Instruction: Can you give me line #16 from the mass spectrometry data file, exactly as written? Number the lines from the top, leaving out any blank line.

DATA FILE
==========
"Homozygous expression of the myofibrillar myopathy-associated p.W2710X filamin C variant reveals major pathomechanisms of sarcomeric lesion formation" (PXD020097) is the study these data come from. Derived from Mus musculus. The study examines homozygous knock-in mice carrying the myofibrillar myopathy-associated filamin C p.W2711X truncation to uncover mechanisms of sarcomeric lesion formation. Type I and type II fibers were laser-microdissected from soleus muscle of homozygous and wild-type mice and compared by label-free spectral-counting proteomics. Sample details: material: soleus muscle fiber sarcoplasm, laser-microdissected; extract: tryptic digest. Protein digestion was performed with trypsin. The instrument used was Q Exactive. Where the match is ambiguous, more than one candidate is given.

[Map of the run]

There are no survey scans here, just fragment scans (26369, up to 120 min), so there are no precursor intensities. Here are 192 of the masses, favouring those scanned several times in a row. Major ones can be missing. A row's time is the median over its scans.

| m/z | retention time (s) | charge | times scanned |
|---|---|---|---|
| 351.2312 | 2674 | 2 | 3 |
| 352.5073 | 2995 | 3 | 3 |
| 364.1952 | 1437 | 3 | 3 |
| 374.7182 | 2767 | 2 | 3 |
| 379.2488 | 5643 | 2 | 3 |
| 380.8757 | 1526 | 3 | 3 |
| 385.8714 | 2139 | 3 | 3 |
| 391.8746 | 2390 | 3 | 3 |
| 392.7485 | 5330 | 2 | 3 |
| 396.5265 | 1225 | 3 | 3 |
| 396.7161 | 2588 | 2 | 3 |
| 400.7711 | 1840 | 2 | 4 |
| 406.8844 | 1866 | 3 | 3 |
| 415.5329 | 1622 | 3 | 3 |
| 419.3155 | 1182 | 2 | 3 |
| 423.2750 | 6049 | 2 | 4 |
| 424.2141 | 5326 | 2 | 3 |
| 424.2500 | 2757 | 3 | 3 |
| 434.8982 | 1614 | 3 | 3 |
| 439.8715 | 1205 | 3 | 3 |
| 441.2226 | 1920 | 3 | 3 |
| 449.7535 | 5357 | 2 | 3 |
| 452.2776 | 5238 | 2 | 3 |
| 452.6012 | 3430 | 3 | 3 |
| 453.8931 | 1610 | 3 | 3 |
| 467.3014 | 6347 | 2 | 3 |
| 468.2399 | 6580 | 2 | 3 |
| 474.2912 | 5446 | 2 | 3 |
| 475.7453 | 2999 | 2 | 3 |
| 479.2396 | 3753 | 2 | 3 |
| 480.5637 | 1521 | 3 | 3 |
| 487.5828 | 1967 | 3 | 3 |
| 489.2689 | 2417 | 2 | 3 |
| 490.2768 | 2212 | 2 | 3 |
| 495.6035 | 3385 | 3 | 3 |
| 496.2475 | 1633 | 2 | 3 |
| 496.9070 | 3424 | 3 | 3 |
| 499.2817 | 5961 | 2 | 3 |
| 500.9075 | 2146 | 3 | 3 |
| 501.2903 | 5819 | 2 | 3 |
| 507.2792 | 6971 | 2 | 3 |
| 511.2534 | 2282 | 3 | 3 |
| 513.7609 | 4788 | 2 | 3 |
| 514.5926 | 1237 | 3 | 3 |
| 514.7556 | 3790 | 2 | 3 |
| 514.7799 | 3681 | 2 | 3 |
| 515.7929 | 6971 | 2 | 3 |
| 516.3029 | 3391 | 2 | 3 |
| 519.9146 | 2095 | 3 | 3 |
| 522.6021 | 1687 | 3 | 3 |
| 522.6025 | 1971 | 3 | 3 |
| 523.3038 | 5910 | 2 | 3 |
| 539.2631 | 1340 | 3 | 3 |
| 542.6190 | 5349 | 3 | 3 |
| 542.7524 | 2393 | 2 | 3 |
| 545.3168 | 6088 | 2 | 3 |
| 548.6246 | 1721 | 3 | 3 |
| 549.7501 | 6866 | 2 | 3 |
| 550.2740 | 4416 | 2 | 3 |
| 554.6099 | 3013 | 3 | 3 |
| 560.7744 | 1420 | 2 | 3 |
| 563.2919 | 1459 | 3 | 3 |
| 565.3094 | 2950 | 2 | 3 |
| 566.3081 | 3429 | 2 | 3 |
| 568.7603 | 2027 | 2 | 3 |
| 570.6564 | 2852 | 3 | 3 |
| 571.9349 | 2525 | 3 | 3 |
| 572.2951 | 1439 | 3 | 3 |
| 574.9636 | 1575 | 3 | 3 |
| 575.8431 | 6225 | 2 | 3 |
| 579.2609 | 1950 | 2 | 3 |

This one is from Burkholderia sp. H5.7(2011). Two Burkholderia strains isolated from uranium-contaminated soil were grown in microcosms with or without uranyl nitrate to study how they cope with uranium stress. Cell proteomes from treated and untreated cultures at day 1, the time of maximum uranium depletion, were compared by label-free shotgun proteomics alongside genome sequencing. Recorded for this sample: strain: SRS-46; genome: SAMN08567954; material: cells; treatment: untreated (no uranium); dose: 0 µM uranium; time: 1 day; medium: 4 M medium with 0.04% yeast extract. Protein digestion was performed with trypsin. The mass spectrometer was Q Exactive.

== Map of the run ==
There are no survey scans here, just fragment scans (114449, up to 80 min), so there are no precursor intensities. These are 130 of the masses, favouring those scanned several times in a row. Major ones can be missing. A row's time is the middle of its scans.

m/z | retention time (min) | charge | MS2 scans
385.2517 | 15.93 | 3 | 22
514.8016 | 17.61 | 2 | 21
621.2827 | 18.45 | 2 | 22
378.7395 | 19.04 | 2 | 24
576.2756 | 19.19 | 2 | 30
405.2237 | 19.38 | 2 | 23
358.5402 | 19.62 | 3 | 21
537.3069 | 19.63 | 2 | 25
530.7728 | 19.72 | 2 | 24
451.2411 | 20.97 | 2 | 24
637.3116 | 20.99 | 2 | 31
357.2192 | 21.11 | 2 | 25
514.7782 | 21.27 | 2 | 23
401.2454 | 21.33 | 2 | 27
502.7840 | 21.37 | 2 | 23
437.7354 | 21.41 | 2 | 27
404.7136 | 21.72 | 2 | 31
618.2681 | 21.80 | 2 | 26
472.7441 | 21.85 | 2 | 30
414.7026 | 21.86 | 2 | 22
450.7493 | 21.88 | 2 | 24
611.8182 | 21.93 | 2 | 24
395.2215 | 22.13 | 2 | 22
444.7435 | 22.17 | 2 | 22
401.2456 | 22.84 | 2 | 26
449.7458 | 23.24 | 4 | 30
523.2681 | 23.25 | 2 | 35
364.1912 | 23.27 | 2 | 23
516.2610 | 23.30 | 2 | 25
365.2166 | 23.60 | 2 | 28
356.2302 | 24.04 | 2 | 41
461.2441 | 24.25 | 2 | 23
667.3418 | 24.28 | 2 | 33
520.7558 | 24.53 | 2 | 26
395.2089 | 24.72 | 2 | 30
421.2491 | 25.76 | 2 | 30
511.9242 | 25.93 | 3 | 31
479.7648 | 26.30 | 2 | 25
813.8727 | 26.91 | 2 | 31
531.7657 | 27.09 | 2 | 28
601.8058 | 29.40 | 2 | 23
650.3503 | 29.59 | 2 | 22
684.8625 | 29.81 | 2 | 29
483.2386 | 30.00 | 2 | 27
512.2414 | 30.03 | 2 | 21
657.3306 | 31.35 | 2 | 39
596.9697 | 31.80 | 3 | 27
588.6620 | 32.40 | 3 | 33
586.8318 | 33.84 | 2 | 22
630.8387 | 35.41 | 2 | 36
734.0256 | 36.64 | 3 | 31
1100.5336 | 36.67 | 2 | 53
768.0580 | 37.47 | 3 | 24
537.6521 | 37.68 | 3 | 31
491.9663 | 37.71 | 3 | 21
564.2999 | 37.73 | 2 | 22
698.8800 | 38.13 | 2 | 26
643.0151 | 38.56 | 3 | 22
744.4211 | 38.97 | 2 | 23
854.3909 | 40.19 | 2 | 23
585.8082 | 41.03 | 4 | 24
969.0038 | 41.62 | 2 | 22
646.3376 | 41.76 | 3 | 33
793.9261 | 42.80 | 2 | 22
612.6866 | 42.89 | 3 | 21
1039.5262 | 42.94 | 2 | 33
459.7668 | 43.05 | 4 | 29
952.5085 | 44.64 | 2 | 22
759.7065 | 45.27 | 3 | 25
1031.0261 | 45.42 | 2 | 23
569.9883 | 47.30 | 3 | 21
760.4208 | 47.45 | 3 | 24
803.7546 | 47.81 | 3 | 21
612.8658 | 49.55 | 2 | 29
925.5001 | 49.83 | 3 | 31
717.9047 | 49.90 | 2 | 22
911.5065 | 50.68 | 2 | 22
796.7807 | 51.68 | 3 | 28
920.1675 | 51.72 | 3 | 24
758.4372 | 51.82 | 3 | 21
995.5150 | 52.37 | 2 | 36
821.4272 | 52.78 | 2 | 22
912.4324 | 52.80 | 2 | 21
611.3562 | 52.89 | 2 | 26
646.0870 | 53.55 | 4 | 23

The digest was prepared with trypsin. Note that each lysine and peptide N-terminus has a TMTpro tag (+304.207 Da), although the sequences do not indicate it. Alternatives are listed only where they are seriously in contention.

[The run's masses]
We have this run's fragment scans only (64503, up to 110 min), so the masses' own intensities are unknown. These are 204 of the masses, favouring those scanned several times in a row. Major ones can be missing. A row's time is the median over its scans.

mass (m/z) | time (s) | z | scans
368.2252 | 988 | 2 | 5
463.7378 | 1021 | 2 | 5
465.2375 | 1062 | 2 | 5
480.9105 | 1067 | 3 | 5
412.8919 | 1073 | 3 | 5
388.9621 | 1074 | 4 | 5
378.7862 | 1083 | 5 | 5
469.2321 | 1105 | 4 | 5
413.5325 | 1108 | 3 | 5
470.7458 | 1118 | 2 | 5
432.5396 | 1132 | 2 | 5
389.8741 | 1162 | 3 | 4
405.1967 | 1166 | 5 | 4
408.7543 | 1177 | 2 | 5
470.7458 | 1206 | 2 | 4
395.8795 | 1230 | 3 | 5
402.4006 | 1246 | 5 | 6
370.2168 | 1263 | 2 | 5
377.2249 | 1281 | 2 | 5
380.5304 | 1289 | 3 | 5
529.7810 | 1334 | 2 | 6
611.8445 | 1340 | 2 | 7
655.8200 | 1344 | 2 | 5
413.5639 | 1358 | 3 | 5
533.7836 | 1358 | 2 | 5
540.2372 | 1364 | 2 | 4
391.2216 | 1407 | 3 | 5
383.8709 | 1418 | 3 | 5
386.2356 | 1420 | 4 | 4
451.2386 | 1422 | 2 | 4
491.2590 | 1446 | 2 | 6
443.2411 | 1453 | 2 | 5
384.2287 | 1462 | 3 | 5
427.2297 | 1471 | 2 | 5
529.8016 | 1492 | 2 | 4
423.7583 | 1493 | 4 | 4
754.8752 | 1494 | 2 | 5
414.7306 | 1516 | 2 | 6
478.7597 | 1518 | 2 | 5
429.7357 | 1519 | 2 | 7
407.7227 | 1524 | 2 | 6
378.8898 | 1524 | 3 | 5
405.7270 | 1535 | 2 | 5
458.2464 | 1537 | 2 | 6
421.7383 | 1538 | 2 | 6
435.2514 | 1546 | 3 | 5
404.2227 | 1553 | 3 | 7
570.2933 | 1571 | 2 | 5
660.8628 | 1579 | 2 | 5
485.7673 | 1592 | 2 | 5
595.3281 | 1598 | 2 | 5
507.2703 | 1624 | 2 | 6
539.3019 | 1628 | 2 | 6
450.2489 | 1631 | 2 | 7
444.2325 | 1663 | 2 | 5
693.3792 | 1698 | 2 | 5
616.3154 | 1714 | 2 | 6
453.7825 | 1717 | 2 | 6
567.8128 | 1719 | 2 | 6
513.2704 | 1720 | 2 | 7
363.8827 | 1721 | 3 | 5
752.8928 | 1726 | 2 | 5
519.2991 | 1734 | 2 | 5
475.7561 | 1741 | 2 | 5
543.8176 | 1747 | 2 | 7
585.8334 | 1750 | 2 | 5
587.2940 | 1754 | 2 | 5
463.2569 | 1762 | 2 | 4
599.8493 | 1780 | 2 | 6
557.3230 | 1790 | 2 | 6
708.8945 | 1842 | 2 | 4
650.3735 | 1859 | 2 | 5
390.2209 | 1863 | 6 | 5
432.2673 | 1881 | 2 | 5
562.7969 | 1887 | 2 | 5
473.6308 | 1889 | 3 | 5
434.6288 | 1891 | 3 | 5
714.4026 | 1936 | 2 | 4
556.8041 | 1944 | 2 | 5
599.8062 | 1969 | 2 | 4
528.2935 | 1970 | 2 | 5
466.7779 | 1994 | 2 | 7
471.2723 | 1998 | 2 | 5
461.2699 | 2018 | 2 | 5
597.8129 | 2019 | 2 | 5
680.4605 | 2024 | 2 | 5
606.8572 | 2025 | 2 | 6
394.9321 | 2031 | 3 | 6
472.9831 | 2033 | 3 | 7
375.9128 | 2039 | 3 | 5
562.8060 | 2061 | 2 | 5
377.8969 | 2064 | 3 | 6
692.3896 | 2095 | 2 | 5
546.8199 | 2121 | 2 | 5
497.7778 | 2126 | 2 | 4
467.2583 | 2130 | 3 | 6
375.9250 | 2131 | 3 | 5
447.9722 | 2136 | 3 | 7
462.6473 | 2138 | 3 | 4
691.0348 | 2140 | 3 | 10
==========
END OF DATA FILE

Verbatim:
| 396.7161 | 2588 | 2 | 3 |